Memes based on movies going viral

November 16, 2017 — by Lina Kim and Elicia Ye

Emojis have evolved to become such vivid characters among its users that Sony Pictures Animation even brought them to life in the “Emoji Movie” that premiered in July. Indisputably a full-on meme-worthy movie, it received a 6 percent rating on Rotten Tomatoes and a score of 1.7 out of 10 on IMDb but managed to finish second at the box office on its debut.

With scathing reviews, the movie collected a variety of memes from its audience, becoming a meme itself. Earning the titles of “garbage” and “well-written, structured, original joke,” the movie is perhaps best represented by its very own poop emoji.

As various characters represent different emotions, “it’s obvious within 20 minutes that ‘The Emoji Movie’ is … a knockoff of ‘Inside Out,’ with the world of Alex’s phone as the film’s intricate and looming geographical ‘brain’... and each emoji presented as a primal emotion,” according to a Variety review. “‘The Emoji Movie,’ though, is more than a bit lazy. It’s all on the surface, all movement and hectic situational overkill.”

The A.V. Club even has an article with the headline “‘The Emoji Movie’ is ‘Inside Out’ crossed with a Sony commercial and dunked in toxic ooze.”

The watered-down plot along with the movie’s cringey, low-rated scenes inevitably received various roasts posted on Facebook groups, Instagram feeds and Tumblr threads. Images, videos and texts were spread to share the negative feedback about the film.

Other movies have, of course, became great memes.

The premiere of “Shrek 2” in 2004 made $919.8 million at the box office and gave rise to ShrekChan, a shrek-themed imageboard that featured Shrek memes and fan art labeled "Shart.” But after the viral series named “Shrek is love, Shrek is life” (we highly recommend you not search it up), which features sexually explicit conversations between Shrek and children who pray to him, the site was shut down. With a combination of Shrek’s designedly funny face and the movie’s fancy cinematic techniques, it was near impossible for the movie to avoid the internet’s obsession of making memes out of the green ogre.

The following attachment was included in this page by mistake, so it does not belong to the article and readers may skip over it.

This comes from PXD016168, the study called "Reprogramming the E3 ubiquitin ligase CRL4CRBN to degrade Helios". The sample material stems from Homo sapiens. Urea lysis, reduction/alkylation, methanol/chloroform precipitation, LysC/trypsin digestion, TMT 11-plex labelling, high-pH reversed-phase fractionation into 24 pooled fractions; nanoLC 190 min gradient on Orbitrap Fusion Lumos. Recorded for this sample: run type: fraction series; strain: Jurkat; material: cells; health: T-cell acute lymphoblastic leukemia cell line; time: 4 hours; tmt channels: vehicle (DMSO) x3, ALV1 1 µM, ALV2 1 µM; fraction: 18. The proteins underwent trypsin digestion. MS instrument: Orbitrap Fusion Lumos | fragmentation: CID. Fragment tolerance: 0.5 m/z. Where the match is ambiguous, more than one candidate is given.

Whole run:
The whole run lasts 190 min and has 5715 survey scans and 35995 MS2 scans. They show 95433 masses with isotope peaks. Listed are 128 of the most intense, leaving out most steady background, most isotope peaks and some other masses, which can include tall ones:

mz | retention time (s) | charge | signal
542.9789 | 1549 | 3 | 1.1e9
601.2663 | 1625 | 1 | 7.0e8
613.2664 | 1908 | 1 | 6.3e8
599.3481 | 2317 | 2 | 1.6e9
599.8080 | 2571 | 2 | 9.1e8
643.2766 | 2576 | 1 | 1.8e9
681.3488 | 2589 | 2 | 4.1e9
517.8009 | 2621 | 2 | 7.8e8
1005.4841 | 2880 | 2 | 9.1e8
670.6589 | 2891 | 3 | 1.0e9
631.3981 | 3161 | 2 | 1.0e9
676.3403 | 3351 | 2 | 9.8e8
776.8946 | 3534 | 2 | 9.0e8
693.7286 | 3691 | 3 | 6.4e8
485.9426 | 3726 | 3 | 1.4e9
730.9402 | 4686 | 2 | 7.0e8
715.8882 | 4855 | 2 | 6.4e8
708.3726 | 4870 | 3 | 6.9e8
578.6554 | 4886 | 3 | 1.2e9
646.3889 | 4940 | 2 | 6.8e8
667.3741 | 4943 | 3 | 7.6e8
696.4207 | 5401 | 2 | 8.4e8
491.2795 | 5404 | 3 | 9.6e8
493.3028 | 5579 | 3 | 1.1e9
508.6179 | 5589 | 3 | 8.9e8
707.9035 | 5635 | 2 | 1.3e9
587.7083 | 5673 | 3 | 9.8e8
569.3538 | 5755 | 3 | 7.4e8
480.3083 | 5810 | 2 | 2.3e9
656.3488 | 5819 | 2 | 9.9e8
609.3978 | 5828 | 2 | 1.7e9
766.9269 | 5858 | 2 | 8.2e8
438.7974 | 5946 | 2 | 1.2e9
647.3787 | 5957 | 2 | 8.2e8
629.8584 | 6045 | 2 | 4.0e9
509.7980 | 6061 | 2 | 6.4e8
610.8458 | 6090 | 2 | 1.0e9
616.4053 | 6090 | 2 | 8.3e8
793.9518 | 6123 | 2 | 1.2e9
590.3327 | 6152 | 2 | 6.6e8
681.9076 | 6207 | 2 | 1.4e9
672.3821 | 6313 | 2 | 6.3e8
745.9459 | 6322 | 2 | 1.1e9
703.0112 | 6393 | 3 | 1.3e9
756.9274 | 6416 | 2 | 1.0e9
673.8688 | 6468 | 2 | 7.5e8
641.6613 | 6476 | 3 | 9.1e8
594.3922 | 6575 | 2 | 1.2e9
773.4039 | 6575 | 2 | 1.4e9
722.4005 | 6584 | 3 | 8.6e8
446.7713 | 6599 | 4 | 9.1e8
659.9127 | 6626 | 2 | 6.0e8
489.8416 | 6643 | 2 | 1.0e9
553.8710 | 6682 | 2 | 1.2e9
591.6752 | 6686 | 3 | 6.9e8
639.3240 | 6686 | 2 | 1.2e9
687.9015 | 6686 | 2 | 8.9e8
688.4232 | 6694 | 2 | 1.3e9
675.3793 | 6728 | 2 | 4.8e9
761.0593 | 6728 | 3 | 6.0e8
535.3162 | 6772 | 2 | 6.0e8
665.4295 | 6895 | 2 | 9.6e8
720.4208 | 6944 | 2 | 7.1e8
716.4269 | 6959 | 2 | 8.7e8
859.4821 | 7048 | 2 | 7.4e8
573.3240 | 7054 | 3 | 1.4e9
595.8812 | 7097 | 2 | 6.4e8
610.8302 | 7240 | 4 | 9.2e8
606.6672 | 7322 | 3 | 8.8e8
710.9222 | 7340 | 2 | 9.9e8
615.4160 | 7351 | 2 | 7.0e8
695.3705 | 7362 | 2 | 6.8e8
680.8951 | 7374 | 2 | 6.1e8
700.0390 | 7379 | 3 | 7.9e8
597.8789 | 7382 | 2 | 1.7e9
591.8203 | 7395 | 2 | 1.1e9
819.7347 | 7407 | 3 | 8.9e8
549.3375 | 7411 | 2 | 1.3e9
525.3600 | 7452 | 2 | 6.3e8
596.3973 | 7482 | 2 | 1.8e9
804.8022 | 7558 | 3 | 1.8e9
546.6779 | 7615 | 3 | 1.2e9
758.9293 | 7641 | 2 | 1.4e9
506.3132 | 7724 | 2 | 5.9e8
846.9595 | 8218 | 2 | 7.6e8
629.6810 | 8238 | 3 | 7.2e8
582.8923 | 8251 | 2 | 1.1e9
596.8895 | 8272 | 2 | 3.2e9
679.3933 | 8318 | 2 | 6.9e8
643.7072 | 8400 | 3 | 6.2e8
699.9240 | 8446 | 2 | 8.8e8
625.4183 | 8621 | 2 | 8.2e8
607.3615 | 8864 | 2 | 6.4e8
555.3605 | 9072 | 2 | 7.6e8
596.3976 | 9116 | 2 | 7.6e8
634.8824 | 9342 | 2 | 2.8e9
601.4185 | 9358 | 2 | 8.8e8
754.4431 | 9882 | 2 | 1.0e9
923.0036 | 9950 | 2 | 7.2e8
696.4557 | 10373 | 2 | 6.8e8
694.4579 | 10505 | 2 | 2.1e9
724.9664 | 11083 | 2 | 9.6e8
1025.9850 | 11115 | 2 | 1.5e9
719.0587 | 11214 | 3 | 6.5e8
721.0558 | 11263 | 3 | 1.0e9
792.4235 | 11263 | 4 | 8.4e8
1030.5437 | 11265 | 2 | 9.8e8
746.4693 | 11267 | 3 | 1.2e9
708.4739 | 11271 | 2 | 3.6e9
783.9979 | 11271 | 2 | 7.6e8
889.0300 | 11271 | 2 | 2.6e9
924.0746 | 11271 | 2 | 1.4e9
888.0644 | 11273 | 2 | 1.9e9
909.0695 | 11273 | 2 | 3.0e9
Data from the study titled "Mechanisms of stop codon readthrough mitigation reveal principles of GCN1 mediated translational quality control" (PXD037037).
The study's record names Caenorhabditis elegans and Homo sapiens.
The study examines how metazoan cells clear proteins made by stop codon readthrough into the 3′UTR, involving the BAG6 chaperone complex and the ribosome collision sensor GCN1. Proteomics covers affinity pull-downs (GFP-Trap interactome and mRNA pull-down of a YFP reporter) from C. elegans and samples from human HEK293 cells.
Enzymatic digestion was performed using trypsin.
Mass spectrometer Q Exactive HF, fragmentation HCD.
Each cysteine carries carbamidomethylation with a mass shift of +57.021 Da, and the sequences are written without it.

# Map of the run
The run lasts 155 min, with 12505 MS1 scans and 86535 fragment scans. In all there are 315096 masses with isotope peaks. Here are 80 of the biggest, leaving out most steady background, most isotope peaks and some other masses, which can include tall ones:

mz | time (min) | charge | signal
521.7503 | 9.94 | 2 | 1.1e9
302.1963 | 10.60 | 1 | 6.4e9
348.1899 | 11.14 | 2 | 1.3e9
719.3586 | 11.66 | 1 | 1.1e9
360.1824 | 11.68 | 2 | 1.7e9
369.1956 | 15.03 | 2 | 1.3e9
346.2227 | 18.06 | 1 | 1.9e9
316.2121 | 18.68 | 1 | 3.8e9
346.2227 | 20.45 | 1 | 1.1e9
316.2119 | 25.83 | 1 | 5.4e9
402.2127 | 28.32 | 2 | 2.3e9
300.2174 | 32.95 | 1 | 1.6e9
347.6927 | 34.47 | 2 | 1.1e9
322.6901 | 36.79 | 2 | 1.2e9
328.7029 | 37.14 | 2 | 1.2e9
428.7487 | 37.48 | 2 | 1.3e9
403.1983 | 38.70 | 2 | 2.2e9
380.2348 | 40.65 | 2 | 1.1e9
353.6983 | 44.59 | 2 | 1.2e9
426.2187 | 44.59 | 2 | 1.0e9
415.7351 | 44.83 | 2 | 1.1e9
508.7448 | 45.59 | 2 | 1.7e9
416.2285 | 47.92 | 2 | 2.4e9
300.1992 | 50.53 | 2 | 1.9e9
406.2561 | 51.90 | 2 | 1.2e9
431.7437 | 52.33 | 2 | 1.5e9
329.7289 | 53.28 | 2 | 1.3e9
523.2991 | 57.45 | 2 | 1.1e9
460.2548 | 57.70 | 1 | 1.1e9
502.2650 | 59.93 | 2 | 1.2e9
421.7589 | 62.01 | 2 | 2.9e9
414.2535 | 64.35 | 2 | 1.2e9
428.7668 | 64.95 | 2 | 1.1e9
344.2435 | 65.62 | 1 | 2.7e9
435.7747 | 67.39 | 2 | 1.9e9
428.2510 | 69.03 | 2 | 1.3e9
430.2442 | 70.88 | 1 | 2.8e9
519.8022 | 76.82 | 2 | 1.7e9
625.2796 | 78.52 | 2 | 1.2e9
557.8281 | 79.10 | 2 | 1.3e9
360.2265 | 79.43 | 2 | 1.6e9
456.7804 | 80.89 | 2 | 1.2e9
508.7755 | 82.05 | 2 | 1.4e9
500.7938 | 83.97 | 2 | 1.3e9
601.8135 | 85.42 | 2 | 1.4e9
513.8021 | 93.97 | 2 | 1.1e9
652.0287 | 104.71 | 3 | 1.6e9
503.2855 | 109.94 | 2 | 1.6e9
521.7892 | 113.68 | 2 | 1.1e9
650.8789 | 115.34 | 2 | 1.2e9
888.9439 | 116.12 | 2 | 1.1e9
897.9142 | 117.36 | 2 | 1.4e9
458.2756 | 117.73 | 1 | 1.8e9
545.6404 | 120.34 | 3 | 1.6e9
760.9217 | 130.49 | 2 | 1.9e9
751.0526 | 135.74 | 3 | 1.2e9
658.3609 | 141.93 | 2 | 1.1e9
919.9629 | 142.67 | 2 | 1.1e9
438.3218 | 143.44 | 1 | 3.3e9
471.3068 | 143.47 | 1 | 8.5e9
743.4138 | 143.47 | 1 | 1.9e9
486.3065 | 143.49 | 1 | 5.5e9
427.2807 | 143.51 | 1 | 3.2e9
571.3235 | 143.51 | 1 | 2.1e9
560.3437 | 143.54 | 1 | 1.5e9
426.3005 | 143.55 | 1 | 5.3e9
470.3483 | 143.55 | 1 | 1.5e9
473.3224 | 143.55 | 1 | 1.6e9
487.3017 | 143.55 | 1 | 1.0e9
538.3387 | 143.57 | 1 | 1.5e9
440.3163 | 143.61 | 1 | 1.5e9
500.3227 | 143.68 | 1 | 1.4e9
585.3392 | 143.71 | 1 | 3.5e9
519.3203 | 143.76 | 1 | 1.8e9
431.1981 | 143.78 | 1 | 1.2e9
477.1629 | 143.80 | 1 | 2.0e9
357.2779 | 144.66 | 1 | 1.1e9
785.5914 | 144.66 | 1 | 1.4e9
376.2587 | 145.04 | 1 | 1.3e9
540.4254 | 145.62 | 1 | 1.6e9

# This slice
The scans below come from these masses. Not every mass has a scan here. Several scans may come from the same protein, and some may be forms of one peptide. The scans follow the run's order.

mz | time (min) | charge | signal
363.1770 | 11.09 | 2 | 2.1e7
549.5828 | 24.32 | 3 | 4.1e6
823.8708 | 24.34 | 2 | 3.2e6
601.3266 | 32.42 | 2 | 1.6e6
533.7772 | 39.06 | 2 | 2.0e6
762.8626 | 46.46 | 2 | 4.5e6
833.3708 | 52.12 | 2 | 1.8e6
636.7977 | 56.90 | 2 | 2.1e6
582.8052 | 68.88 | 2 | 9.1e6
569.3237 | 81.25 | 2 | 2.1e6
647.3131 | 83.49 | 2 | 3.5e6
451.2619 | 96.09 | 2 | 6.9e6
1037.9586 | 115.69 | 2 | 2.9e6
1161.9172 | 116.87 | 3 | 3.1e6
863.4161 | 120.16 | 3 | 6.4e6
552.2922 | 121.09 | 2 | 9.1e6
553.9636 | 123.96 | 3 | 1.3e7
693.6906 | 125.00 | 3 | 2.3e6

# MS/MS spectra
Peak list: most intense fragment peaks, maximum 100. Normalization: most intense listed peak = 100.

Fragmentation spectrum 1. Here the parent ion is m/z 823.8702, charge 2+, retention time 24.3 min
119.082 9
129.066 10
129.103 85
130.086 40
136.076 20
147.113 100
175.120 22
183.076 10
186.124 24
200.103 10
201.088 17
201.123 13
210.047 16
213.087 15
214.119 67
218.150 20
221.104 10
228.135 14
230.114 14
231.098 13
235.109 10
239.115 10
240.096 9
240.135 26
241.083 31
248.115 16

Recently, newly generated memes brought back the “Bee Movie,” an animated film that revolves around a bee who, with his female human companion, proceeds against the human race for harnessing bees through the sell and consumption of honey.

But the audience instead found their focus diverted to the strange romantic relationship between protagonist Barry B. Benson and his female human companion. In addition to this unusual character connection were the bees’ exaggerated expressions and uncanny resemblance to humans. A meme made from a sassy Benson peeking out from behind his sunglasses has since gone viral, exemplifying the Internet’s obsession with these special bees who had a film made about them.

Furthermore, in 2010, “Despicable Me” was released, characterizing the struggles of supervillain Gru. However, instead of obsessing over the three adorable children or Gru’s unproportional nose and legs, the audience response focused on the small, yellow, pill-shaped Minions who work as Gru’s grunts. Wearing henchman overalls and goggles and speaking squeaky gibberish, Minions undoubtedly formed an incomprehensible, completely foreign cult that people couldn’t get enough of, even if stemmed from hatred or annoyance.

In 2015, these creatures even got their own movie depicting their history and desire to work for the most evil of villains. From Minion phone cases and Minion-shaped Tic Tacs to Amazon packages and Super Bowl ads, their presence never left us. As Minion memes propagate all over the Internet and infiltrate various aspects of our lives, we couldn’t help but sing along to “Ba-ba-ba, ba-ba-banana.”

With its rising prominence, meme culture is utilizing various films and movie characters as inspiration to increase its appeal. While some memes stem from movies that failed to escape unsparing criticisms due to the movies’ low ratings or possible cringey content, others are a result of a movie character’s popularity and widespread presence. Either way, memes alone can generate relatability and, as a result, spur massive profits for the studios which (often unintentionally) create them.

 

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